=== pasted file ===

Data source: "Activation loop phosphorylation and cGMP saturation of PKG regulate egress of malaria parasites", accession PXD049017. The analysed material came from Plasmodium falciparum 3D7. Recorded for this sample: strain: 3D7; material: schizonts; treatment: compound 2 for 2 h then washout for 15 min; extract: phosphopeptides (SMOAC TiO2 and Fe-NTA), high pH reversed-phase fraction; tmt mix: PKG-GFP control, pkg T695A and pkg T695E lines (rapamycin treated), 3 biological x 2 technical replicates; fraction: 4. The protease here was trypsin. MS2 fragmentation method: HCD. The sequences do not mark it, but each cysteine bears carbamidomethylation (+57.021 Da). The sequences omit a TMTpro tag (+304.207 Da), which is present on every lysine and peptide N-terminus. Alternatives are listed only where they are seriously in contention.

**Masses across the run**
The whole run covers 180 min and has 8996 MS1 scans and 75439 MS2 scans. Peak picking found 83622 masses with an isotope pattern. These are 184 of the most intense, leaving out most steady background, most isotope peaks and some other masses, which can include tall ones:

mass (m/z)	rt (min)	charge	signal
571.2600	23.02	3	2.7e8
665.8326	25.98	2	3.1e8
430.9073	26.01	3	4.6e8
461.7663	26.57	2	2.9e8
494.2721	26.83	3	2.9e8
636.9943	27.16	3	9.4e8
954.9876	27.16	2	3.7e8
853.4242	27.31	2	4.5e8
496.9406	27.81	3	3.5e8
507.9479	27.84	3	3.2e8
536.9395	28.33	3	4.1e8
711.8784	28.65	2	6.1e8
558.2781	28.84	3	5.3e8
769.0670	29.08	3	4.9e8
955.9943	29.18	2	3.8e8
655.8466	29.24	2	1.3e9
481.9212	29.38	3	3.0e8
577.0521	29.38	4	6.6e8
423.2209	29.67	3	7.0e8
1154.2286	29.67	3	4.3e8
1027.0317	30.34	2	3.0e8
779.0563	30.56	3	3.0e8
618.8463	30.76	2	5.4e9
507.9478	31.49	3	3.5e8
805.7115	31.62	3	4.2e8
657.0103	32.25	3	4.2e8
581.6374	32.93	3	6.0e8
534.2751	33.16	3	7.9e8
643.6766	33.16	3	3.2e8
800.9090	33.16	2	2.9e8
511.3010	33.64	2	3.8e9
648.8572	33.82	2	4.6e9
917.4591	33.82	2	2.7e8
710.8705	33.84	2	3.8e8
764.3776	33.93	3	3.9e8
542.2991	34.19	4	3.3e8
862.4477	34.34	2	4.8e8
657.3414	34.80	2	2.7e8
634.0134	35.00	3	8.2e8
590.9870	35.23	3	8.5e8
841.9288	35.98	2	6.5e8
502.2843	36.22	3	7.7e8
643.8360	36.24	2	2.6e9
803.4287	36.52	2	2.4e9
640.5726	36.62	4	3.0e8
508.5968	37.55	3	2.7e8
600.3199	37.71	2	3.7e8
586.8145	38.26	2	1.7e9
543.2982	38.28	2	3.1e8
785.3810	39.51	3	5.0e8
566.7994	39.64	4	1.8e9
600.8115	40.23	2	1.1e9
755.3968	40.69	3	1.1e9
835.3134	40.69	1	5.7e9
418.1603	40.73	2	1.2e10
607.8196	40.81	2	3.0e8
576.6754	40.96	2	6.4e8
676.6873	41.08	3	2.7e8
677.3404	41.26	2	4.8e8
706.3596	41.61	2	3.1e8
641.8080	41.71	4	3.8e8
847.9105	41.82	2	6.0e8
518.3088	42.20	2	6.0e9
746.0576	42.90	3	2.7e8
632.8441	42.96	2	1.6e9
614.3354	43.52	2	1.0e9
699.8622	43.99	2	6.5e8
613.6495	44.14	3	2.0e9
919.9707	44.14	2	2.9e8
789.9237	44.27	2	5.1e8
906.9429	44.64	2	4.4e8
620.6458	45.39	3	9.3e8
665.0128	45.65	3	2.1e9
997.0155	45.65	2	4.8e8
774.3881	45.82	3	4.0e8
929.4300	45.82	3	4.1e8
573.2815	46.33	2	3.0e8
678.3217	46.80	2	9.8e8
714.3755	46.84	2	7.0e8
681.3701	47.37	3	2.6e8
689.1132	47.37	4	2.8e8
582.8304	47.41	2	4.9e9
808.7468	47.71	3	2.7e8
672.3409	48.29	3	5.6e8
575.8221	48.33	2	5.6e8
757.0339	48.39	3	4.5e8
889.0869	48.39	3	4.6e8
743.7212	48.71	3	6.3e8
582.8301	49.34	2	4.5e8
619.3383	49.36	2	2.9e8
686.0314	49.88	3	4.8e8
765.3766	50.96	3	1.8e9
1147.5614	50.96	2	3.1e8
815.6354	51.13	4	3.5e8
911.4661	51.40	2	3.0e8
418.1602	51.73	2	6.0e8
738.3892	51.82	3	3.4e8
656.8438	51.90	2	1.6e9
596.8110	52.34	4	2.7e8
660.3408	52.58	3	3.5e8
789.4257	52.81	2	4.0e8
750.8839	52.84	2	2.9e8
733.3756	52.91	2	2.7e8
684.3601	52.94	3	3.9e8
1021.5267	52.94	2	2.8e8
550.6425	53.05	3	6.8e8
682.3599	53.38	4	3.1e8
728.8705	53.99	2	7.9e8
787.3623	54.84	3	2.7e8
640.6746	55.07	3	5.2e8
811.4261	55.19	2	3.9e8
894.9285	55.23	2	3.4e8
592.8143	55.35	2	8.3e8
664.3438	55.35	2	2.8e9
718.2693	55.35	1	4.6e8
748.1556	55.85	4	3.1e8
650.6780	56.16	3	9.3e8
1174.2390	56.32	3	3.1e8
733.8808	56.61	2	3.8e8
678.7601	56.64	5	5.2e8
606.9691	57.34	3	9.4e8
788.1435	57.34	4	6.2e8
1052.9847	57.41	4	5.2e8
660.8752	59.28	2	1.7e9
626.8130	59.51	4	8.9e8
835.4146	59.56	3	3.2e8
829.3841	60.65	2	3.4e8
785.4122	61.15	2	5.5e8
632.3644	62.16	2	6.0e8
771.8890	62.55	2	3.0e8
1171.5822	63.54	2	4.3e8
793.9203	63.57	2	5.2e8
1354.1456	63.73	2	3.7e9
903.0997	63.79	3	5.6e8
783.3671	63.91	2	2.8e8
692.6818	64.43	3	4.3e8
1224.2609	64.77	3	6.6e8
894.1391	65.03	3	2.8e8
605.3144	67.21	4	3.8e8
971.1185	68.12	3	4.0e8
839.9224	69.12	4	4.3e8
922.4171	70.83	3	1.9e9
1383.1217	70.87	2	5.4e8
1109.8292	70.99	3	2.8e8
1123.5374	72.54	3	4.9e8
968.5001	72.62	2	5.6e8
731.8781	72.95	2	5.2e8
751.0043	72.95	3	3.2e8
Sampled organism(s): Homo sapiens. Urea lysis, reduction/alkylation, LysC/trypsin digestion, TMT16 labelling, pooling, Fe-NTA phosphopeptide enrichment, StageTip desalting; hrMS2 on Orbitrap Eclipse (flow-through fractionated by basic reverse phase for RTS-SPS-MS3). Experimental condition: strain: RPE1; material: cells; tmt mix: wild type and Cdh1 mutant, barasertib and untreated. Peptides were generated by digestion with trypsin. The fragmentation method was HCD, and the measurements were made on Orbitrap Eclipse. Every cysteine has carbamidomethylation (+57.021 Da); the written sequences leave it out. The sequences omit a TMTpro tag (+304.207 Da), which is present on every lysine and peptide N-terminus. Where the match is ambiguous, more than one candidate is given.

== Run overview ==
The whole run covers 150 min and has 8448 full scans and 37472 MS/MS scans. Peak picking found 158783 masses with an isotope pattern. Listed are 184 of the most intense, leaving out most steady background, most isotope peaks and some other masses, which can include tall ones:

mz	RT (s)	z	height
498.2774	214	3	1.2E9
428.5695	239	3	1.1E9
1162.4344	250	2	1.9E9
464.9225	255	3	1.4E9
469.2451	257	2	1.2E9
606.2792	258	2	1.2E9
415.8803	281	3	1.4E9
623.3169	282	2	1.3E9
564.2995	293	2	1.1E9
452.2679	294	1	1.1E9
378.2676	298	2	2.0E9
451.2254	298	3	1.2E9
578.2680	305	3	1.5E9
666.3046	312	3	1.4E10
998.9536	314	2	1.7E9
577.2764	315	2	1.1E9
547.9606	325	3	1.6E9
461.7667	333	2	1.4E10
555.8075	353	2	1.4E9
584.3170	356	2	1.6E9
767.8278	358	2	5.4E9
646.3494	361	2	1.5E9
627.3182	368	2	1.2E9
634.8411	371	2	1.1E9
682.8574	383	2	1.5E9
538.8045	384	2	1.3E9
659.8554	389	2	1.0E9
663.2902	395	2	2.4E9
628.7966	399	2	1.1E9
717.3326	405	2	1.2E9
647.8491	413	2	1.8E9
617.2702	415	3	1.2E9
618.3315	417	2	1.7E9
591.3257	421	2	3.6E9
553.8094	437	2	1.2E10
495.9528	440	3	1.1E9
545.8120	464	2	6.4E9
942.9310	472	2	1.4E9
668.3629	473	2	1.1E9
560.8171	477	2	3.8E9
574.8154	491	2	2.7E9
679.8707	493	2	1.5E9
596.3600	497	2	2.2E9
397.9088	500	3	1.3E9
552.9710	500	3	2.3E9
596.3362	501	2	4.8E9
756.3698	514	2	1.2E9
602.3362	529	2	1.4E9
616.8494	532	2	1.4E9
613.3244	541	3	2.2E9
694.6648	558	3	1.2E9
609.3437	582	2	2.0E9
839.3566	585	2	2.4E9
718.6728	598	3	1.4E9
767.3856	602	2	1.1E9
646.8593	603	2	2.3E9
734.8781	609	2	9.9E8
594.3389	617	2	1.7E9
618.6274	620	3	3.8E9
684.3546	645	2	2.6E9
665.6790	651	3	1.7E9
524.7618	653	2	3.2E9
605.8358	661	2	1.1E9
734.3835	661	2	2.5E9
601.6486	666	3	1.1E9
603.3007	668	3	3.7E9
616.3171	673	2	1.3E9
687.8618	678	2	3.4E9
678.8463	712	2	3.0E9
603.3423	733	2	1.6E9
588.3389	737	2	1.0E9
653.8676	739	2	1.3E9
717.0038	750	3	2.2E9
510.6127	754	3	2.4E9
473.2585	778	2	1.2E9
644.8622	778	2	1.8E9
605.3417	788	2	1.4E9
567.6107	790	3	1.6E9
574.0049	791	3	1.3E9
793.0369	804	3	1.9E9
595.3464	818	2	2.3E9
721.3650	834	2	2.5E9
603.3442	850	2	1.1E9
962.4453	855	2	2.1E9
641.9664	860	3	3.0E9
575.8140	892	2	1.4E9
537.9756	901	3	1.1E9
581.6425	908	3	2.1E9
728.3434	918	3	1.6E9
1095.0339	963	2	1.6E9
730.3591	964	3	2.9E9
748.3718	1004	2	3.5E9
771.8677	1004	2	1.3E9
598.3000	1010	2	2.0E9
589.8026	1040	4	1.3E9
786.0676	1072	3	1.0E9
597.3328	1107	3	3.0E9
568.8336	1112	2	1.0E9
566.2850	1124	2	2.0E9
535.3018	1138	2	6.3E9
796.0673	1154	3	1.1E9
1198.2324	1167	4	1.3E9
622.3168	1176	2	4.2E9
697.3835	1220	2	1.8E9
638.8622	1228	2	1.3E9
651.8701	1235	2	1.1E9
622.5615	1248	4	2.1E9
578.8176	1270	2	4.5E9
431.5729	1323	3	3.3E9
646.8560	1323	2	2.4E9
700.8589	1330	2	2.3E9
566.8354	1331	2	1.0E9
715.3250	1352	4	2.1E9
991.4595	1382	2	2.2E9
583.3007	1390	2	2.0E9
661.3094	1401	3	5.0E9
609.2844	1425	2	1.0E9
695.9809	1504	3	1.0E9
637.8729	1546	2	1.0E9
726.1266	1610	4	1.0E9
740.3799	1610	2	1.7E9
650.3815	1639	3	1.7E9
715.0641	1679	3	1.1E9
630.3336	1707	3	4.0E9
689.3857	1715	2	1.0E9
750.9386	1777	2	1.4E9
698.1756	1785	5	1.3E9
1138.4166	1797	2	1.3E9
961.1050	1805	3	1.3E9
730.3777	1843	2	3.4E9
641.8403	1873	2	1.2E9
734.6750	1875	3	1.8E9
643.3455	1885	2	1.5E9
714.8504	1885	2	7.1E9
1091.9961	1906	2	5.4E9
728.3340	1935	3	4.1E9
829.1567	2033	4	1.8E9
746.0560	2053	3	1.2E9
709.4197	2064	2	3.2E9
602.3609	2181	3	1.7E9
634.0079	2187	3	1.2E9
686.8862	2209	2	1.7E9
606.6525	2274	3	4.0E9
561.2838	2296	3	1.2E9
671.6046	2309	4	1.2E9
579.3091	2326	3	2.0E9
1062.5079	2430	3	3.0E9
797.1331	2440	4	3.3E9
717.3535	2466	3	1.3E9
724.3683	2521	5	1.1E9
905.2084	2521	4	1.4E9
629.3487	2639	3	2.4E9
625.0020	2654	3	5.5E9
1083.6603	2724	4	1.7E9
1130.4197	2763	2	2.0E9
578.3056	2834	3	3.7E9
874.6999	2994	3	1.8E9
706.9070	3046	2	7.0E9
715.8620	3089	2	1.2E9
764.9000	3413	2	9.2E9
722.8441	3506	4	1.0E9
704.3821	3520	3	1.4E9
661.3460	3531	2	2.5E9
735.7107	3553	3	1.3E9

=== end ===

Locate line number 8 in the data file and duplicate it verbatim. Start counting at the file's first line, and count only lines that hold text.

461.7663	26.57	2	2.9e8